Numbers 2 and 3 reduce the amount subject to sales tax, whereas number 4 does not reduce the amount subject to sales tax. Note that in this example the rebate is paid to the customer, not the dealer. Compare this example to Example C below. These examples show that regardless of who receives the rebate, it does not reduce the taxable selling price of the vehicle. The taxable selling price is number 1 minus 2 minus 3.
C.  (1) Sticker List Price  $12,000 T 
  (2) Dealer Discount  $500 E 
  (3) Trade-In Value (like-kind)  $4,000 E 
  (4) Mfg Rebate Paid or Assigned to "Dealer"  $1,000 
  (5) Taxable Selling Price  $7,500 
  *T=Taxable; E=Exempt   

Number 2 is a reduction from the selling price per statute. Number 3 is consideration received by the seller; however, per statute, it is deductible from the amount subject to sales tax. The manufacturer rebate, number 4, is paid to the seller by the manufacturer and is not an allowable deduction from the taxable selling price of the vehicle. The taxable selling price is number 1 minus 2 minus 3.
D.  (1) Sticker List Price  $12,000 T 
  (2) Discount  $500 E 
  (3) Trade-In Value (like-kind)  $4,000 E 
  (4) Mfg Price Reduction (not paid to dealer)  $1,000 E 
  (5) Taxable Selling Price  $6,500 
  *T=Taxable; E=Exempt   

Numbers 2, 3, and 4 are all allowable as a reduction of the amount of gross retail income subject to sales tax. Numbers 2 and 4 are true selling price reductions because the seller does not receive any payment. Number 3 is consideration (payment) received by the seller; however, like-kind exchanges (trade-in) are allowable as a reduction of the selling price subject to tax per Indiana Code. The taxable selling price is number 1 minus 2 minus 3 minus 4.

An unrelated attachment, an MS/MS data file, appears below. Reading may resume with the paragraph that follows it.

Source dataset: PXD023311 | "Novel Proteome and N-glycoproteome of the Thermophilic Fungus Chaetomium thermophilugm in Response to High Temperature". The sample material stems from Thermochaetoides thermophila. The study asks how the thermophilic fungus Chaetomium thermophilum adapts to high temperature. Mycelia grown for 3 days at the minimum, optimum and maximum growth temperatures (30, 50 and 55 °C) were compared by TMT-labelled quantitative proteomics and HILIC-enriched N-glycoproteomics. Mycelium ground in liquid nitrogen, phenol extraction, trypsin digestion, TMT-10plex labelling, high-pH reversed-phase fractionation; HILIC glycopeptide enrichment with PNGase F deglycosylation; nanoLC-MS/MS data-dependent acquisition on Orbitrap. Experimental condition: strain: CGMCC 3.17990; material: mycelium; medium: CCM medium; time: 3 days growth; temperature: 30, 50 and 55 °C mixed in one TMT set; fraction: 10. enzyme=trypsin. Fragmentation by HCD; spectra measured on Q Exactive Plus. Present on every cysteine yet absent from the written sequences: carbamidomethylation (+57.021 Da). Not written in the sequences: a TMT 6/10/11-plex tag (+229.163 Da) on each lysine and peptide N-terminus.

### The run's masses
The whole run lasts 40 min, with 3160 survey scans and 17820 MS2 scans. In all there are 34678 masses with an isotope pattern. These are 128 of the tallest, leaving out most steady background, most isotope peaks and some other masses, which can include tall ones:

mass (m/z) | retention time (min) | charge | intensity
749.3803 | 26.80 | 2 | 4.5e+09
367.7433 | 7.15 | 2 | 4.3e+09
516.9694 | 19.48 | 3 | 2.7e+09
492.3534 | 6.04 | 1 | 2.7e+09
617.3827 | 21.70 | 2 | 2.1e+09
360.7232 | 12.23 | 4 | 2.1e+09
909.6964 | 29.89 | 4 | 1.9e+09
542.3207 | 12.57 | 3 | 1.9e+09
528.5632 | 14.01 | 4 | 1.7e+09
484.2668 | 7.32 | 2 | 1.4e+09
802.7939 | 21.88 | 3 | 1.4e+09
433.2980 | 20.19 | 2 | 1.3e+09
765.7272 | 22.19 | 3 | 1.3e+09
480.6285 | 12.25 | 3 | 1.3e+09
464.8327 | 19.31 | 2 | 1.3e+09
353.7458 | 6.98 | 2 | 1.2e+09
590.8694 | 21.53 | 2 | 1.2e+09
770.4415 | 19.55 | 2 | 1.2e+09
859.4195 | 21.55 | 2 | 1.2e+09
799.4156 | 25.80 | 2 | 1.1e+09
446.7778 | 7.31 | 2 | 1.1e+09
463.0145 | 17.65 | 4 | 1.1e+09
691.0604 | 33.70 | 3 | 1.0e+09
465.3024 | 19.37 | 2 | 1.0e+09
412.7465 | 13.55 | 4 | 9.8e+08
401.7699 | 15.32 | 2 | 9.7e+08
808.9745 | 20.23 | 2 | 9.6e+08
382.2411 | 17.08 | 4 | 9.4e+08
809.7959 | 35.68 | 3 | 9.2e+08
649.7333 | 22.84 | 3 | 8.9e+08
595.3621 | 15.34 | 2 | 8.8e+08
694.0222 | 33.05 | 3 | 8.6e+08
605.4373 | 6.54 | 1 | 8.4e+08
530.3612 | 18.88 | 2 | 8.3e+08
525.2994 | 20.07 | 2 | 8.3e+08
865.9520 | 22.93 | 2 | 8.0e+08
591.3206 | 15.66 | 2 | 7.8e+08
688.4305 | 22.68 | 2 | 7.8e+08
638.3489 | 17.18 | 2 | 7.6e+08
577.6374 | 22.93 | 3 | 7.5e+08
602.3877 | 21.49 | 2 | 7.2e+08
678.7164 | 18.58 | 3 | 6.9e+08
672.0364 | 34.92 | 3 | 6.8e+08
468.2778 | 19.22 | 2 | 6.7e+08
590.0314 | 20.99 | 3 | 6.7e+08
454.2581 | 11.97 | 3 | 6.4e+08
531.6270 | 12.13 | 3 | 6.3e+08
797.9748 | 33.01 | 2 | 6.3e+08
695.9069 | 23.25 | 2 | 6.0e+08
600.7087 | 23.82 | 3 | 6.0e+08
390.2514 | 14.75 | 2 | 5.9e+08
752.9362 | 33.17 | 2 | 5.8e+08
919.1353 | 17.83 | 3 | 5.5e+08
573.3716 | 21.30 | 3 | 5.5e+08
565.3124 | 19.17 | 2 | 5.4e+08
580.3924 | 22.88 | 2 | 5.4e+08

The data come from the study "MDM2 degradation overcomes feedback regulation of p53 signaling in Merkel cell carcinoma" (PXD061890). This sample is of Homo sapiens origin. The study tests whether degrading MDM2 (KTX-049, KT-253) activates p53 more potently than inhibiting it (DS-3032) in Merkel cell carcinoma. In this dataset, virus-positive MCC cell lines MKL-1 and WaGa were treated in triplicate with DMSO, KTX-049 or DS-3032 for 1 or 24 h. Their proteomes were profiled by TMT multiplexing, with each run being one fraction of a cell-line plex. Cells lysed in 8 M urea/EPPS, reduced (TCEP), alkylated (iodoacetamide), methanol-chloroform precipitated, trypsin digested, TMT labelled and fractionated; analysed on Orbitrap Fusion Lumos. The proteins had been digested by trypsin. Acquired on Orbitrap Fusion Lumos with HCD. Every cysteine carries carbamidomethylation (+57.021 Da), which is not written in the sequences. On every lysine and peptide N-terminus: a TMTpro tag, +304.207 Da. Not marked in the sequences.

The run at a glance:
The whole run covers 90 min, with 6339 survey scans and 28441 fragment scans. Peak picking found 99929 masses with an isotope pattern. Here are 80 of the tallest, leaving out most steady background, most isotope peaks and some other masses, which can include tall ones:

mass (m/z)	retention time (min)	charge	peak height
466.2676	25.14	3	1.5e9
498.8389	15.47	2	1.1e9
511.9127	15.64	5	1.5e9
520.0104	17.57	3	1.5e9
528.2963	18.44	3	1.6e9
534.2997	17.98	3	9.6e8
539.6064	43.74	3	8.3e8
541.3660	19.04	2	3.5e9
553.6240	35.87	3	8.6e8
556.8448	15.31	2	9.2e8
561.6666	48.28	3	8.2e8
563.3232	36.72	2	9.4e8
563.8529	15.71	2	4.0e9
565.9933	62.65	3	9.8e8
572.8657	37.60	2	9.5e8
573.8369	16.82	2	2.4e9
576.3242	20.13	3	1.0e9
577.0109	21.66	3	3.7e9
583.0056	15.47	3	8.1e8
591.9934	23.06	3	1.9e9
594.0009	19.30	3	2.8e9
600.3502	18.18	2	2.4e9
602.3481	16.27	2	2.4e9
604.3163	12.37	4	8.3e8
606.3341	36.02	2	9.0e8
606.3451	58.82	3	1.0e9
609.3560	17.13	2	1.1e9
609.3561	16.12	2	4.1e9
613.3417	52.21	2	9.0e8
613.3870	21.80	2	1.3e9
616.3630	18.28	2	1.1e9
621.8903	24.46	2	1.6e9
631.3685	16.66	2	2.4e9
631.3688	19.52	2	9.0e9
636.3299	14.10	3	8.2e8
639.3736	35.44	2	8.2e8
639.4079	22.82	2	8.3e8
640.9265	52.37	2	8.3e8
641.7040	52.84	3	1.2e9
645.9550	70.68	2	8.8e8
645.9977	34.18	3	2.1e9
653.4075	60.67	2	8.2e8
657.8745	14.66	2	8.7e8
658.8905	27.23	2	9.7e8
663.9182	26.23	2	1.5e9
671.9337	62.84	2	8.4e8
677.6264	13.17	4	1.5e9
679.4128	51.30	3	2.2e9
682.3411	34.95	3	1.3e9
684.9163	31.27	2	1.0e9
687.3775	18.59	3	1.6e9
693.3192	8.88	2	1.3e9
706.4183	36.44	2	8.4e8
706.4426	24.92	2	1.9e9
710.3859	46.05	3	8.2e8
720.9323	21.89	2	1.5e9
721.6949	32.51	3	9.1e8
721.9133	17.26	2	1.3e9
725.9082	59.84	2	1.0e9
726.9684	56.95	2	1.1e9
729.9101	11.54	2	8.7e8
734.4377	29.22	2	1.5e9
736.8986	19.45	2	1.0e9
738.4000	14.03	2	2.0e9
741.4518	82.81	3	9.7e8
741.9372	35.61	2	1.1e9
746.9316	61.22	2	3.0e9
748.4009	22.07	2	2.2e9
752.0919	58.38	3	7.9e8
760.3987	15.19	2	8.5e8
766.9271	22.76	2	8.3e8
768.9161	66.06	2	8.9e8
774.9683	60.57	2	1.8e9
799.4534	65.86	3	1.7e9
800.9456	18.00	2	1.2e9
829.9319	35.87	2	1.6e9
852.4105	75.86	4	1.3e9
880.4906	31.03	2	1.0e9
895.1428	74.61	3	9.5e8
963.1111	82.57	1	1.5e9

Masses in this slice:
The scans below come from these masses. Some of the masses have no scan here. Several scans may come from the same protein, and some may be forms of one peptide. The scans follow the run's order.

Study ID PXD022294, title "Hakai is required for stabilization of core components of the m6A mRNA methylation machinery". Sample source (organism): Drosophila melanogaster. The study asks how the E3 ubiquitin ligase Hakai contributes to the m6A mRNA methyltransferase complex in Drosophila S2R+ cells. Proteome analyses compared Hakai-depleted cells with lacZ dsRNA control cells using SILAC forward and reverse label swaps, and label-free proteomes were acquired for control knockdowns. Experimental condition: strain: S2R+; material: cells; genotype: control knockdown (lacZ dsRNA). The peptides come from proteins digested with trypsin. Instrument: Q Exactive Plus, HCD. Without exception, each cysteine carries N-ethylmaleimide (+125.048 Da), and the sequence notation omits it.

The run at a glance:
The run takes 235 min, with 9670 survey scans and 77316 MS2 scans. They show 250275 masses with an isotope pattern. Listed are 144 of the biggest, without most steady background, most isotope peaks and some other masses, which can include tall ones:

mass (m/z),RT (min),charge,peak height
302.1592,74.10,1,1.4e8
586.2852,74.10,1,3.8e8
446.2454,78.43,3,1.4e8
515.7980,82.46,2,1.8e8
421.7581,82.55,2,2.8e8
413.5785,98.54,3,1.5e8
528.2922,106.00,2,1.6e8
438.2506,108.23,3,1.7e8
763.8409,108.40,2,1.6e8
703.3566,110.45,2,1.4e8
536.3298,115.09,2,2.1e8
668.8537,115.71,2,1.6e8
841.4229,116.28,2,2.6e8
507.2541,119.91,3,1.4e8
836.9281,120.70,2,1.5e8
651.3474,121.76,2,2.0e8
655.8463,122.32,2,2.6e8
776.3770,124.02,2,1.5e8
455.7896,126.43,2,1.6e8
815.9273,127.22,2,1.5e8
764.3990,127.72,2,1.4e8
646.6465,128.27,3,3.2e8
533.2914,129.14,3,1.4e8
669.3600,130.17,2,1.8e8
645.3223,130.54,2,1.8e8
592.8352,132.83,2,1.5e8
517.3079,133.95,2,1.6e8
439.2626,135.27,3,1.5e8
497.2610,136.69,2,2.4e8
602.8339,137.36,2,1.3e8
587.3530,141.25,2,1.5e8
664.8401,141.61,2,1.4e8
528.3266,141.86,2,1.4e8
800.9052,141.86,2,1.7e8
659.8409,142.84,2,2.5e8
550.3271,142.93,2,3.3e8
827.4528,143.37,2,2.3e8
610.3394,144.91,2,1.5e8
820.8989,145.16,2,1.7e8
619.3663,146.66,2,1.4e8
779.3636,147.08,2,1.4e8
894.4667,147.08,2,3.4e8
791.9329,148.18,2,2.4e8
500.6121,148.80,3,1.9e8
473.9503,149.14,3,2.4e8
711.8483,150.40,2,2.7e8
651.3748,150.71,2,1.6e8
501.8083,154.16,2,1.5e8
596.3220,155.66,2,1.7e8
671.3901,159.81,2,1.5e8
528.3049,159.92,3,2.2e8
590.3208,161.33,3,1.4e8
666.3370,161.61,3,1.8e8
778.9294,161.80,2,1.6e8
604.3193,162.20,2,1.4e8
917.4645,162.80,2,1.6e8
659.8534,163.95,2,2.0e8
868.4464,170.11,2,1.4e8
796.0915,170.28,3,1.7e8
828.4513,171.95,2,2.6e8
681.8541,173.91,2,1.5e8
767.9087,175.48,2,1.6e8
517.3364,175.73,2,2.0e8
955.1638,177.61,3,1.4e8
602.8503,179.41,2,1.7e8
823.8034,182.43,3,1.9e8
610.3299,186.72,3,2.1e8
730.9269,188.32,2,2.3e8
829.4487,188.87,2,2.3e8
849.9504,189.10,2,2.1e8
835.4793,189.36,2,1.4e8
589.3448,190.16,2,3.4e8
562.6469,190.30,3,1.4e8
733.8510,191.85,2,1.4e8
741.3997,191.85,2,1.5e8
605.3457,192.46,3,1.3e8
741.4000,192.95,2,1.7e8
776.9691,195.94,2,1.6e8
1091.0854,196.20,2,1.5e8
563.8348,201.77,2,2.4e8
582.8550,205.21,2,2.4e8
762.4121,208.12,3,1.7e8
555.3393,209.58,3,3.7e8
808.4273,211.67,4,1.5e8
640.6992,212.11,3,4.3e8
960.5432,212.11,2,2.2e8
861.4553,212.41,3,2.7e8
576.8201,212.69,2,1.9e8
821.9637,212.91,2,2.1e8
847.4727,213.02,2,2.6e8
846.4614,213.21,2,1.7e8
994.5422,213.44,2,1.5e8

E.  (1) Sticker List Price  $12,000 T 
  (2) Employee Discount  $1,500 E 
  (3) Trade-In Value (like-kind)  $4,000 E 
  (4) Taxable Selling Price  $6,500 
  *T=Taxable; E=Exempt   

Number 2 is exempt as an employee discount from the manufacturer that may or may not appear on the purchase agreement. Number 3 is consideration received by the seller; however, per statute, it is deductible from the amount subject to tax.

These examples are based upon the assumption that the buyer takes physical possession of her purchase within Indiana.

IV. INTERSTATE COMMERCE EXEMPTION

A vehicle or trailer sold in interstate commerce is not subject to the Indiana sales tax. To qualify as being "sold in interstate commerce," the vehicle or trailer must be physically delivered, by the selling dealer to a delivery point outside Indiana. The delivery may be made by the dealer, or the dealer may hire a third-party carrier. Terms and the method of delivery must be indicated on the sales invoice. The dealer must document terms of delivery and must keep a copy of such terms of delivery to substantiate the interstate sale. The exemption does not apply to sales to out-of-state buyers in which the buyer takes physical possession of a vehicle or trailer in Indiana, nor is the exemption valid if the buyer, and not the seller, hires a third-party carrier to transport the vehicle or trailer outside Indiana. If the buyer hires the carrier, the carrier is acting as an agent for the buyer; thus, the buyer takes physical possession within Indiana. Possession taken within the state does not qualify as an interstate sale.